1. Many dreams convey a message and are from God. Job 36:16 says that God uses dreams to bring us out of distress. “He is wooing you from the jaws of distress to a spacious place free from restriction, to the comfort of your table laden with choice food” (see Job 33:15-18 to which this verse refers back to, which talks about how God uses dreams to bring correction).
2. One key element to knowing if a dream is from God or not is to see if it glorifies Jesus and promotes godly ways. You could also look at the character of the person who had the dream, and also see if dreams the person had before were accurate and proved to be true.
3. A dream may not be literal in every part (or even in many parts). However, if you believe that a dream is from God, then a good diagnostic question to ask is, “What is God trying to communicate through it?” If you are not sure if the dream is from God, then a similarly very good diagnostic question to ask is, “If this dream were from God, what would God be trying to communicate through it?”
4. All dreams should be taken to prayer, to seek the Lord on the final meaning (though in some cases, it could be quite obvious). Joseph the patriarch said, “Do not interpretations belong to God?” (Genesis 40:8) Therefore, you are at an advantage if you know God personally, and talk to Him about the dream.
5. Dreams sometimes use “extreme imagery” to get the point across. Do not be afraid of the “extremeness” of some of the imagery. (Try to just get the point.) If you know God personally, you should have a “witness” in your spirit about the interpretation of the dream, in accordance with Colossians 3:15 which says to let the peace of Christ rule in your heart. In the newspaper, you find caricature sketches in which one or more features of a person may be stretched out of proportion in order to communicate a point. The Lord does the same thing in dreams, sometimes. So the imagery may not be exact, but is designed to communicate a point. So interpretation of dreams is very important, just like the interpretation of the Bible itself is very important. As a general rule, any literature and form of communication (and this includes dreams) should be interpreted according to context. So if humorous, humorous. If allegorical, allegorical. If literal, literal. Everything according to its context. Seek the Lord on the context of the dream, and He will give you wisdom.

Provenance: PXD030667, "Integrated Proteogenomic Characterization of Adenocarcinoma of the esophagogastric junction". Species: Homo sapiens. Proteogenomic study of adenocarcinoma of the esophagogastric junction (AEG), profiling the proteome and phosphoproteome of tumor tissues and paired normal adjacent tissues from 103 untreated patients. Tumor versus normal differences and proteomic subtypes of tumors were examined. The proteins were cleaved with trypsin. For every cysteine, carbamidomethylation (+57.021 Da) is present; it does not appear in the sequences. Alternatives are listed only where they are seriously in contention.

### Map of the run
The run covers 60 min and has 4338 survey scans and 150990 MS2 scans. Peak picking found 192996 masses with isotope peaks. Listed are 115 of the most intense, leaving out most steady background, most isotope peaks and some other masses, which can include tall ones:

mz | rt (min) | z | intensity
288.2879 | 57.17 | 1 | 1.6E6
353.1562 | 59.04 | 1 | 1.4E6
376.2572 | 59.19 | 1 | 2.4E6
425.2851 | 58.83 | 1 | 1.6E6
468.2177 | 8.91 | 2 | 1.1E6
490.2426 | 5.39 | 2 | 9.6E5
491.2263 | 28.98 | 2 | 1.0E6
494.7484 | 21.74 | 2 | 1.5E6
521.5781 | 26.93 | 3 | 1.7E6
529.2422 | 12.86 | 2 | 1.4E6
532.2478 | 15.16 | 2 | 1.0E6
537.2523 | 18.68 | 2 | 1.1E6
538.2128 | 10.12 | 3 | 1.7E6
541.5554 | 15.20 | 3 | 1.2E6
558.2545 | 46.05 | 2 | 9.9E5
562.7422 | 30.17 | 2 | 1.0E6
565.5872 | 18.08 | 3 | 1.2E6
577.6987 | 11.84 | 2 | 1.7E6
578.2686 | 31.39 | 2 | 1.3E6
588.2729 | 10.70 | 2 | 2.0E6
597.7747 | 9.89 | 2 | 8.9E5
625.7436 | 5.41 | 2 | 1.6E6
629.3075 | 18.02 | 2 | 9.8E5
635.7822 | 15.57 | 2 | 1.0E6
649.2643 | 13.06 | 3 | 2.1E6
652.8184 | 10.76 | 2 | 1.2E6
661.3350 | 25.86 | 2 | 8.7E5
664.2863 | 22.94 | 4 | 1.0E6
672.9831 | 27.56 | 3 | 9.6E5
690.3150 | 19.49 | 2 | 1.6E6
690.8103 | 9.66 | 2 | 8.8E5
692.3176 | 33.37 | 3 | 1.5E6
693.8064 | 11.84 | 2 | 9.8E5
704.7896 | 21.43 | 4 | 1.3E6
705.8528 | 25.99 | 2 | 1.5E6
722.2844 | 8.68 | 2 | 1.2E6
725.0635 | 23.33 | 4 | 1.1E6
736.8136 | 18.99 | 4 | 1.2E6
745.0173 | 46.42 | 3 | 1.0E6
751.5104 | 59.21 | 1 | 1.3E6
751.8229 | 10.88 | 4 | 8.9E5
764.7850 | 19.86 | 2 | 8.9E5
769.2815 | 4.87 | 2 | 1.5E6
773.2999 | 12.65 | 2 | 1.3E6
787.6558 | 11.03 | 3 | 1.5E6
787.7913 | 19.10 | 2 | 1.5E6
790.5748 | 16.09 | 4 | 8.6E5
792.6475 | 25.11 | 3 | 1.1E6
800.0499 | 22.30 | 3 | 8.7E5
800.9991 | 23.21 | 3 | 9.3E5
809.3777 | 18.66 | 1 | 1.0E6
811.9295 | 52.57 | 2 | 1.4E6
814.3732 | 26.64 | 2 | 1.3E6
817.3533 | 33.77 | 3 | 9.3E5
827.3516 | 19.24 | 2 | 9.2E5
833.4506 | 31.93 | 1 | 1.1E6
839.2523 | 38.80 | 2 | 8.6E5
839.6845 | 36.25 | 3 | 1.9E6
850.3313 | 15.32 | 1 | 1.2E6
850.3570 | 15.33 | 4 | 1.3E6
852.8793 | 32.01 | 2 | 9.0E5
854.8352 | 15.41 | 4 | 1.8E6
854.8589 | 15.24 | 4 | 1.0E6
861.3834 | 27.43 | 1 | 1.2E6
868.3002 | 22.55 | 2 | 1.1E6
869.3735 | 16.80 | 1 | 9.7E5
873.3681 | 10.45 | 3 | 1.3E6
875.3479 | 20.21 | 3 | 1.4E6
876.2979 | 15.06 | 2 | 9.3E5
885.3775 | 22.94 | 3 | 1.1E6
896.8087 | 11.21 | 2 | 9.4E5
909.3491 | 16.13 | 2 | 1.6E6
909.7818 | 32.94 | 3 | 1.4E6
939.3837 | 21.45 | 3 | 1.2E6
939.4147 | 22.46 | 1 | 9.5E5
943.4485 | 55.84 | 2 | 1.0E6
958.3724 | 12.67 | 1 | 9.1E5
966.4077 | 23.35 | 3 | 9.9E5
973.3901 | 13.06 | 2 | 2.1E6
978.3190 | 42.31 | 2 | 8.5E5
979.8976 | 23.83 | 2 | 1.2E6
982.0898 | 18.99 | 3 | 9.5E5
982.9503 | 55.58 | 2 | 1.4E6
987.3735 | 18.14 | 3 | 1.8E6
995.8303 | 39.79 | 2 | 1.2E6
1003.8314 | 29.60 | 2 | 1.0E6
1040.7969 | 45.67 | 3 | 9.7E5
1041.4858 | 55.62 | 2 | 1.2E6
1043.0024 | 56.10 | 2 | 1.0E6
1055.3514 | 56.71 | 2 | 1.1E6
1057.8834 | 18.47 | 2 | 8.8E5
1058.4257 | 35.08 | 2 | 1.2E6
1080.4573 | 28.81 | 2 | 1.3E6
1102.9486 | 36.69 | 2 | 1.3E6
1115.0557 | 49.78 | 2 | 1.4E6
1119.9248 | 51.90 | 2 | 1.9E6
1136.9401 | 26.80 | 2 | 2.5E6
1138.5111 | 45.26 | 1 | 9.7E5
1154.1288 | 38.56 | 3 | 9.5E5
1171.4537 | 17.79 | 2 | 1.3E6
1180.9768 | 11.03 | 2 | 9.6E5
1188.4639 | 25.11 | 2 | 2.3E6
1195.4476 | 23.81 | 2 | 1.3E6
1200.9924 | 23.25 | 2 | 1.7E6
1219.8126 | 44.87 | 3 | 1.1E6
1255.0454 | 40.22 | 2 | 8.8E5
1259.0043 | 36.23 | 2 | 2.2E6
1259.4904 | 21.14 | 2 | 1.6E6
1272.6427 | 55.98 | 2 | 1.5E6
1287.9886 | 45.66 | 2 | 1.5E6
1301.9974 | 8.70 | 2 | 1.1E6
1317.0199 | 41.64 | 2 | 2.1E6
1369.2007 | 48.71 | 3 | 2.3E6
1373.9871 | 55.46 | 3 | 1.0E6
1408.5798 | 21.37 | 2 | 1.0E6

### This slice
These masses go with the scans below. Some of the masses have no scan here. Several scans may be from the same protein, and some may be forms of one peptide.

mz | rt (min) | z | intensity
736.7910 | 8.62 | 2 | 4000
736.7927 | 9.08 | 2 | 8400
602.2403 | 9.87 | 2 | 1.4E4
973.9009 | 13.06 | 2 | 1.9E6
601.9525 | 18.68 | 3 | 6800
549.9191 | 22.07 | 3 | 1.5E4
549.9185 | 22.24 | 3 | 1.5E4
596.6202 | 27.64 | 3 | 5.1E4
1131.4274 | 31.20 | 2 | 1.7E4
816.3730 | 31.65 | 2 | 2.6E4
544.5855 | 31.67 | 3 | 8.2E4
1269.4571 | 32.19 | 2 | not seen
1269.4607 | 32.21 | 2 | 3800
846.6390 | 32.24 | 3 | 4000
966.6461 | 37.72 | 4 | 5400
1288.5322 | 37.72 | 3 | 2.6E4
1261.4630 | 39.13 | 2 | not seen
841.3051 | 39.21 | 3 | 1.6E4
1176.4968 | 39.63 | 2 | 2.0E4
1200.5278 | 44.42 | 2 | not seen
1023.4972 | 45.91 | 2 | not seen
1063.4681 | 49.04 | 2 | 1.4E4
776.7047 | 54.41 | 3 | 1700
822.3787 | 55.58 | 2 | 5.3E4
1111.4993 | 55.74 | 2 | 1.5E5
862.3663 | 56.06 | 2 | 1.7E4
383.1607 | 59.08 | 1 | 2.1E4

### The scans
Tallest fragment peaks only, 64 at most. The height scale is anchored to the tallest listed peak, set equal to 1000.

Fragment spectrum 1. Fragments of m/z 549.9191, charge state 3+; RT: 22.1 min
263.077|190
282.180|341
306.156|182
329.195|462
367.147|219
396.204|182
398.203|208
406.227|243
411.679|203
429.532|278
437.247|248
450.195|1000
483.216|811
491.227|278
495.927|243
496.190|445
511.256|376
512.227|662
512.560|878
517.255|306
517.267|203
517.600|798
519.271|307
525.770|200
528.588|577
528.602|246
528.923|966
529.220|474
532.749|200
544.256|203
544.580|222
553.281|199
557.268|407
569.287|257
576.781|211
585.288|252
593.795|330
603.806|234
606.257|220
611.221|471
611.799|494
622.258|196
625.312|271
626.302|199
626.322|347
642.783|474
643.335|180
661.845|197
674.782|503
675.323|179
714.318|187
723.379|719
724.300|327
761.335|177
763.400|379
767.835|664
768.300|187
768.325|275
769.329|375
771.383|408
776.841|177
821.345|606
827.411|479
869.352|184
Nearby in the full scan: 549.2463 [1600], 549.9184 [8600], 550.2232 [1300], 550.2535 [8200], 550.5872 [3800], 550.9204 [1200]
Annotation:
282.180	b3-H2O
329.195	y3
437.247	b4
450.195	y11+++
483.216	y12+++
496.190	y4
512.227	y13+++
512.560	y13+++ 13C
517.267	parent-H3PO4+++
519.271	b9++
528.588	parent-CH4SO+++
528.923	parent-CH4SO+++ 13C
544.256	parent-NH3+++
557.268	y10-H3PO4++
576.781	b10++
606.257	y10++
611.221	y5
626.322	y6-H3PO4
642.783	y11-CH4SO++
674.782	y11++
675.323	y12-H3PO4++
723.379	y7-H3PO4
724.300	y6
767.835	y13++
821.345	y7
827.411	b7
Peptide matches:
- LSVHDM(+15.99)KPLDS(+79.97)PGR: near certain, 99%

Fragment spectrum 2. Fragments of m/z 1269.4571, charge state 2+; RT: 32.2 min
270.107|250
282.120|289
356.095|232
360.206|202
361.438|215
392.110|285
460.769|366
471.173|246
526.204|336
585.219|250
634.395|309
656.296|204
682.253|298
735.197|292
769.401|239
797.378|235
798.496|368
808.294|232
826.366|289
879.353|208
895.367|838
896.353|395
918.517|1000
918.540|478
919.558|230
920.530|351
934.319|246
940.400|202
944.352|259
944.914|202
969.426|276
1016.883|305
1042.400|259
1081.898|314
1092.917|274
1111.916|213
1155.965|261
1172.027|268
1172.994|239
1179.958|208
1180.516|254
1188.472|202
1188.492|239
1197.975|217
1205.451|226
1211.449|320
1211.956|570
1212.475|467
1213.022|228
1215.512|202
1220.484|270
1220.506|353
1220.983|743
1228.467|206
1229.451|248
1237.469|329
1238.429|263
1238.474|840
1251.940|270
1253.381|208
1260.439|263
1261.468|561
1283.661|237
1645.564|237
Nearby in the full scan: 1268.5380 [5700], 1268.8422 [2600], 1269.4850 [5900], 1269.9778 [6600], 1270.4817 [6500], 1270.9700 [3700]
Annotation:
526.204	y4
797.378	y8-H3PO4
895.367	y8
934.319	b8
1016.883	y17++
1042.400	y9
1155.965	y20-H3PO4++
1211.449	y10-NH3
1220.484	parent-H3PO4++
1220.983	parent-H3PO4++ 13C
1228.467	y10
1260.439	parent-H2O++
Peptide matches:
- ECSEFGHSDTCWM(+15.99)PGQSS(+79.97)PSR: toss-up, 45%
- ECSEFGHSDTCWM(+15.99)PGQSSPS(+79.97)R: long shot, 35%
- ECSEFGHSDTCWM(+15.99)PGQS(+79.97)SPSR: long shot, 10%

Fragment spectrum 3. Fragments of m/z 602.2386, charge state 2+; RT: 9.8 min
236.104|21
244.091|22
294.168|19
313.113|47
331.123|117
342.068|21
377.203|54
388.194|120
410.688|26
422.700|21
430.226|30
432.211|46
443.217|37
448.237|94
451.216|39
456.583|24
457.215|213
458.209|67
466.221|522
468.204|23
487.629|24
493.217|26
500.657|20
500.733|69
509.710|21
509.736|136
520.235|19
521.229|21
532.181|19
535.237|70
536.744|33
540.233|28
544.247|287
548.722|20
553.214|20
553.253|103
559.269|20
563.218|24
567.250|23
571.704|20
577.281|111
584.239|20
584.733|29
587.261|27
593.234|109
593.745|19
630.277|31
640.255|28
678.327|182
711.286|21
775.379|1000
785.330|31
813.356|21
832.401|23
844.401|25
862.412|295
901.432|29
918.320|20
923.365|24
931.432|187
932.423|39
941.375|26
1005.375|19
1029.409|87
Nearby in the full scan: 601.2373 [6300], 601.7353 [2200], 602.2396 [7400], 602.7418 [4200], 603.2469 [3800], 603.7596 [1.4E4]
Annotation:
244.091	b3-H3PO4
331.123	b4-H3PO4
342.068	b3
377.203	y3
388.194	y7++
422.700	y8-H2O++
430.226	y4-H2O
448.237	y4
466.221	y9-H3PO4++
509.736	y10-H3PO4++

6. Feel free to disregard anything that does not bear witness to your spirit personally. You are not bound to obey the dream because, after all, you may be wrong in the interpretation. You are, however, bound to obey God who gives the dream. If the Lord gave the dream, He will help you to understand it, and will give you a sense that the dream is from Him. In the case of Pharaoh, for example, he had no rest until he found the interpretation. The restlessness itself was from God, and led to the exaltation of Joseph, who was used by God to save many lives.
7. According to the Bible, God still gives dreams today. In Joel’s prophecy, which refers to the latter days, the Bible says that God will speak to us through dreams and visions. “Your old men will dream dreams, Your young men will see visions.” (see Joel 2:28-29) Some teach that God no longer gives dreams or visions. This is unfortunate, since a dream may very well save your life and dreams have been used by God to save lives in the past. Think for example of how God visited Joseph in a dream to tell him to take the child (Jesus) to Egypt because Herod sought to destroy Him (Matthew 2:13). This is one of many examples that could be cited.
8. Not all dreams are from God. If there is “darkness” in you – that is, some part of the flesh that you are hanging on to, whether that be a simple desire to do something that is not from God or something more overt – then you could expose yourself to receiving a dream that is not from God but is, instead, either born of your flesh or, worse, born of the kingdom of darkness (for example, suicidal thoughts may be born of the kingdom of darkness, because a person is hanging onto the lie that they are of no value in God’s sight. If they were to renounce that lie, and worship God in Spirit and in truth, and believe that God loves them and has a purpose for their lives, then they would be free and cease to have these suicidal thoughts). So dreams can come from three realms: God, the flesh, or the kingdom of darkness. Your safest defense against receiving dreams that are born of the flesh or are from the kingdom of darkness is to lead a holy life, pure in God’s sight and free of sin. None of us is perfect, and we may expose ourselves now and then to some form of ungodliness (for example, coveting, which can expose us to ungodly thoughts and ideas). If you do receive a dream that you believe is not from God, then simply renounce it and seek to worship God.
9. Do not be terrified by a dream, but if you are terrified by it, and cannot seem to shake it, you may want to try praying into it, to see if perhaps the dream is in fact from God, in an attempt to help steer you in prayer, to pray for some urgent needs. You will know that this is the case if, after having prayed into it, and even as you pray into it, you find the terror of the dream quickly slipping away from your mind. Thus, it is possible to receive a seemingly “frightening” dream that is, in fact, a call to prayer.
10. If you suffer from nightmares, there may be deeper issues that need addressing, and you may need a good dose of “Holy Spirit love” to free you (you may have a root of bitterness, or some stronghold in your heart that may need to be addressed – God would love to set you free, so seek out believers that are indeed filled with the Spirit of God who can pray with and for you). The Lord is a God of deliverance and delights to set people free.